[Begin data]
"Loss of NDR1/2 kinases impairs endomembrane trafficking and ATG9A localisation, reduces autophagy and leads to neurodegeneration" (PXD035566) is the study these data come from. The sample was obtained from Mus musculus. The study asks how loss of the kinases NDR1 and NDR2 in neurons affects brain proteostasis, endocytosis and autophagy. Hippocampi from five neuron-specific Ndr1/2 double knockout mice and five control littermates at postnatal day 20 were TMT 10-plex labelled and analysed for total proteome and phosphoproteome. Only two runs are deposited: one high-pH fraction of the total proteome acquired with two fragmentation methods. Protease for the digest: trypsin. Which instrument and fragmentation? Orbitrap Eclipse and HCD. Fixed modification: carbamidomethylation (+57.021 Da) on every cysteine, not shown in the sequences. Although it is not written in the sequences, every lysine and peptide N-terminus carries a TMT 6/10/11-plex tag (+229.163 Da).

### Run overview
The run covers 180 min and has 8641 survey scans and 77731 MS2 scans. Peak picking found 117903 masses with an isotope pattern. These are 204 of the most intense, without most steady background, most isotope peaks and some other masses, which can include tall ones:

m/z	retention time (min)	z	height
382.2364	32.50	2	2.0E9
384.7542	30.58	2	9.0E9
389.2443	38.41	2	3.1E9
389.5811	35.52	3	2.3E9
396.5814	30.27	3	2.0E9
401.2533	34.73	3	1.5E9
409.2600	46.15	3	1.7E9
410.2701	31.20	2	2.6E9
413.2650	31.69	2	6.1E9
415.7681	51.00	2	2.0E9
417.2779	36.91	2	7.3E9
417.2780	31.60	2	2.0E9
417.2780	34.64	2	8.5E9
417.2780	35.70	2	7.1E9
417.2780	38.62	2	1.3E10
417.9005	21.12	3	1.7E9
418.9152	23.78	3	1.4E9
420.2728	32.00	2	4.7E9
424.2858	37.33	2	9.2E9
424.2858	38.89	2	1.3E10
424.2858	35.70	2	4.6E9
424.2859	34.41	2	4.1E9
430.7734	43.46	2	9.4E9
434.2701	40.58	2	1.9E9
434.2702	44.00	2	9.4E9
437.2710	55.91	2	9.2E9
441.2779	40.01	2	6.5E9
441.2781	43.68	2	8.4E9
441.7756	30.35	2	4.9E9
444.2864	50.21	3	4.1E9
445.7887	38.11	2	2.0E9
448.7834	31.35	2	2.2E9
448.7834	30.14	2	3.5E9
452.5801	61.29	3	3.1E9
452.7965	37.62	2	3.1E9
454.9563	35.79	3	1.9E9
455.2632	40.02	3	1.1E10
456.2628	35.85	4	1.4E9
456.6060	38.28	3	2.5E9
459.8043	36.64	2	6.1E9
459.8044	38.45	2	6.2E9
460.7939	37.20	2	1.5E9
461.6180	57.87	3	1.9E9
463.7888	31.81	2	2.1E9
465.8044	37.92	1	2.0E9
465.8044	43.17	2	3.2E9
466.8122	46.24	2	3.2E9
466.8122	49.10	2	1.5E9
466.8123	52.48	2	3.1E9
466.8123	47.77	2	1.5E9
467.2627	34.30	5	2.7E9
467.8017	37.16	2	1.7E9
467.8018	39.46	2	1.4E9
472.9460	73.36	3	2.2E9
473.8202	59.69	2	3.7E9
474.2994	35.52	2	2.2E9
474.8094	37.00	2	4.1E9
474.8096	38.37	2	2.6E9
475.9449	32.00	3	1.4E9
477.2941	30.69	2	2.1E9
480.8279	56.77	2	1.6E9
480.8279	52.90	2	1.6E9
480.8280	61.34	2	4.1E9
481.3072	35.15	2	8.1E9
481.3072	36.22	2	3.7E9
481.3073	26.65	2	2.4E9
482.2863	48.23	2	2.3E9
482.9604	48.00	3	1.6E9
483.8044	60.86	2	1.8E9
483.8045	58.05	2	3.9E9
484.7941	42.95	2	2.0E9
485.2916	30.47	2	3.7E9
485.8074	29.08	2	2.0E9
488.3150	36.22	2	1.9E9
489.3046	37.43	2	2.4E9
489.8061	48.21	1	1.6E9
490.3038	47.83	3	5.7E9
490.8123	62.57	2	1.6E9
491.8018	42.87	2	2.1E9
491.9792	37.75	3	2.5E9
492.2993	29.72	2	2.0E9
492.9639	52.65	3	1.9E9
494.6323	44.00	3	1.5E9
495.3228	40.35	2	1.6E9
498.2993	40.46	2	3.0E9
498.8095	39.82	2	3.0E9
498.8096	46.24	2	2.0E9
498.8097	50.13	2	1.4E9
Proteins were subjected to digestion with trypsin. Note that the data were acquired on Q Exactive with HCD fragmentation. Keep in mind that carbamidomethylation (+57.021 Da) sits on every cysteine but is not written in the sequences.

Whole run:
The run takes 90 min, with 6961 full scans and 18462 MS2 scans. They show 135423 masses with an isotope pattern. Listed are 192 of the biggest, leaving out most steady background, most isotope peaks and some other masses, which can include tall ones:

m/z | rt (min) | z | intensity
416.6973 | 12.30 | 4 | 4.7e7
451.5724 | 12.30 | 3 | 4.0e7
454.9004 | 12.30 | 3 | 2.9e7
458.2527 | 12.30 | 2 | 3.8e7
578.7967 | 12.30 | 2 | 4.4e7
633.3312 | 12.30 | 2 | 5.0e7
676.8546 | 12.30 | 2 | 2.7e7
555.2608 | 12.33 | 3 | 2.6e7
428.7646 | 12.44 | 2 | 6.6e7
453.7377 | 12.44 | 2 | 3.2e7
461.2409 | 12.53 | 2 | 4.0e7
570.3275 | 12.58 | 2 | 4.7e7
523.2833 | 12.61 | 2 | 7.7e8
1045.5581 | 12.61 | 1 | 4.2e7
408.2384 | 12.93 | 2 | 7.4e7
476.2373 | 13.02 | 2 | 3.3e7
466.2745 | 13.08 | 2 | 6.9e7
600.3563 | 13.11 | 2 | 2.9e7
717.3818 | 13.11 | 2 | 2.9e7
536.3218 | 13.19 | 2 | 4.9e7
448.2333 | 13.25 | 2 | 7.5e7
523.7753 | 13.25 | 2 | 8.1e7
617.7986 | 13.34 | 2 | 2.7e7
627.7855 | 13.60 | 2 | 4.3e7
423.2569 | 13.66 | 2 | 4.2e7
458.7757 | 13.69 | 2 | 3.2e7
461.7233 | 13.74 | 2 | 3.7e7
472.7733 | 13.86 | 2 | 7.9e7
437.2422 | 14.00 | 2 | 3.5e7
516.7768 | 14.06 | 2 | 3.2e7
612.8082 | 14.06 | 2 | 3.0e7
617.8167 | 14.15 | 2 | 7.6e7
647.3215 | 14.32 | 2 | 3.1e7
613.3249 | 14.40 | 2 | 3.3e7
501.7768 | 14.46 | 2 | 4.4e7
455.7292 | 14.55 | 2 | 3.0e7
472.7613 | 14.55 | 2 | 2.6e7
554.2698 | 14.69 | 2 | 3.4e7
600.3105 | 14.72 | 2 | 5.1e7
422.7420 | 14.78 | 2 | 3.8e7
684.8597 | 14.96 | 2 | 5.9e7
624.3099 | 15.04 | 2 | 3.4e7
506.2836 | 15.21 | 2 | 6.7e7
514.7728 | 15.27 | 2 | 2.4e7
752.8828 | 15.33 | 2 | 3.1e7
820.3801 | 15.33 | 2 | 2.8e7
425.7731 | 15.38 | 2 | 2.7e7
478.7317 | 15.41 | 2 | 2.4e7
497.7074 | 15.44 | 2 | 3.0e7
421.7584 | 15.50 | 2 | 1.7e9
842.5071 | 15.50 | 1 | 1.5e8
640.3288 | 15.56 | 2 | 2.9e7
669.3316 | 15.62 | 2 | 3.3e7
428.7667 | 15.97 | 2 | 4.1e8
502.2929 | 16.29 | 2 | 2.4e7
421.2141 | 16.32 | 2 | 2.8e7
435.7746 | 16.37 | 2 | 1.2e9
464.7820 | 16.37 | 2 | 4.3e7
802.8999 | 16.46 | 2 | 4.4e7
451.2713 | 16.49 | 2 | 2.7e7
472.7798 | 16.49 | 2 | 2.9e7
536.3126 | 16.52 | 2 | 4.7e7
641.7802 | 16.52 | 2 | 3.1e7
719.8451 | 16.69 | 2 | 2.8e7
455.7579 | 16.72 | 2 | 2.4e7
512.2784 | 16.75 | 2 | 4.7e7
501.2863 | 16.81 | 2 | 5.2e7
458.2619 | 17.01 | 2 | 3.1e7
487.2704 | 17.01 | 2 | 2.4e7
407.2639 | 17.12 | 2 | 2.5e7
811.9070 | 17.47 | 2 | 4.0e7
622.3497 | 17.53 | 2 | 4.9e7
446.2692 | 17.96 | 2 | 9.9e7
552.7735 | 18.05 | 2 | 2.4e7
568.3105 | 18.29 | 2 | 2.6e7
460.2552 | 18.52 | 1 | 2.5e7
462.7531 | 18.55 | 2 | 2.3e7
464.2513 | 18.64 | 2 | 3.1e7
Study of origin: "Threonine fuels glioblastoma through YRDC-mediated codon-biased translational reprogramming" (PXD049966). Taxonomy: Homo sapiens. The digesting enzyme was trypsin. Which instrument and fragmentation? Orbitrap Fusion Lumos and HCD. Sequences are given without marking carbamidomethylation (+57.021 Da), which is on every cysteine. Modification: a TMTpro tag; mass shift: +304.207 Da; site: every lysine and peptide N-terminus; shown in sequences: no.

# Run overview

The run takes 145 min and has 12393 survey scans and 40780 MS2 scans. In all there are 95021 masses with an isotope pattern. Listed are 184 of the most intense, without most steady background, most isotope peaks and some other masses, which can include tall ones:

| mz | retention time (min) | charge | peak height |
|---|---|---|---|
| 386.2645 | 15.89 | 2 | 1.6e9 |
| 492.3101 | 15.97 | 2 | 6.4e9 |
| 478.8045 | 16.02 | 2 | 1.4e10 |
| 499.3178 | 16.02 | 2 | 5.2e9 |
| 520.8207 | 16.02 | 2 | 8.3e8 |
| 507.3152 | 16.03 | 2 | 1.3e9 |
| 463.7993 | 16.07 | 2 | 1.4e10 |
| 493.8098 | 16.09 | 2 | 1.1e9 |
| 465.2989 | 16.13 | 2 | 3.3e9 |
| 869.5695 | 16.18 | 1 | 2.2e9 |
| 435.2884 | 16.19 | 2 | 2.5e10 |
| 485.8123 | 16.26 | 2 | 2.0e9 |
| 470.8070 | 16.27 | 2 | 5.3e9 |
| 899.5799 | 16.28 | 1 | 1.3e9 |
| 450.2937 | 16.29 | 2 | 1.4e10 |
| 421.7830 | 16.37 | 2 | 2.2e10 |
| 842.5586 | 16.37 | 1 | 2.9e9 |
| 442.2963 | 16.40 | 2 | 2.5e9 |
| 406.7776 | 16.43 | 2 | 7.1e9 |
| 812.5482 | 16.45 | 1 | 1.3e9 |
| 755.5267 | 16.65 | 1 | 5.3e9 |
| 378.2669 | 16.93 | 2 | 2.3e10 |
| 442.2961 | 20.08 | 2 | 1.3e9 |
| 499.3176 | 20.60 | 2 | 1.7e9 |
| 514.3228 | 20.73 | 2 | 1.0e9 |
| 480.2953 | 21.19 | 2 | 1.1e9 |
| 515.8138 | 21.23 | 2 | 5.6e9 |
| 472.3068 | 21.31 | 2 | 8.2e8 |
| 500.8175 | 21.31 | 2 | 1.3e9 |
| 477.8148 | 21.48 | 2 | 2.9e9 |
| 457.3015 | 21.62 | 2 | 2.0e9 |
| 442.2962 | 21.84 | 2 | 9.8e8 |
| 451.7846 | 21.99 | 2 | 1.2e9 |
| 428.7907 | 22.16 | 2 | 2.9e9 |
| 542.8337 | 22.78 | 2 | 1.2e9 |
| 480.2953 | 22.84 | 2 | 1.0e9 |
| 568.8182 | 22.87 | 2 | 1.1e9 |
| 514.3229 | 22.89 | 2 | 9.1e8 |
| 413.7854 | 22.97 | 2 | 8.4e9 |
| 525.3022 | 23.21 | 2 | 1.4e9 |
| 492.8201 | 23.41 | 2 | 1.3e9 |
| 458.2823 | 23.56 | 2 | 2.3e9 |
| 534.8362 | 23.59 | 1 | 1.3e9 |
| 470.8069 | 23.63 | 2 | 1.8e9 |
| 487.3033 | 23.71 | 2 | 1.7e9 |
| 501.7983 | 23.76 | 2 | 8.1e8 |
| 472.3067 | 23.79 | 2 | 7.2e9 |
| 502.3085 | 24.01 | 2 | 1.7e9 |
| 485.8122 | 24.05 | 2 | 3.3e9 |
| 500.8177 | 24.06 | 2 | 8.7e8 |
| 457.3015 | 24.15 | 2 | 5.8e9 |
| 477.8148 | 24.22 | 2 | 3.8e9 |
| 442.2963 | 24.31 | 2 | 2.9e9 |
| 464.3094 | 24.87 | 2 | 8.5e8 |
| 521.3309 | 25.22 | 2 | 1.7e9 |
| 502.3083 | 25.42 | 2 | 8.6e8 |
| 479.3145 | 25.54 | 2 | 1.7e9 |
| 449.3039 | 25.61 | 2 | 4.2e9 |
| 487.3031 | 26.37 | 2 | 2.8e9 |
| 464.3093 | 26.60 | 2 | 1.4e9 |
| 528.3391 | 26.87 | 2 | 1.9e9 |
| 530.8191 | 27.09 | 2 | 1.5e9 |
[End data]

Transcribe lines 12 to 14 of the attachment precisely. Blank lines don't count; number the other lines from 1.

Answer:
410.2701	31.20	2	2.6E9
413.2650	31.69	2	6.1E9
415.7681	51.00	2	2.0E9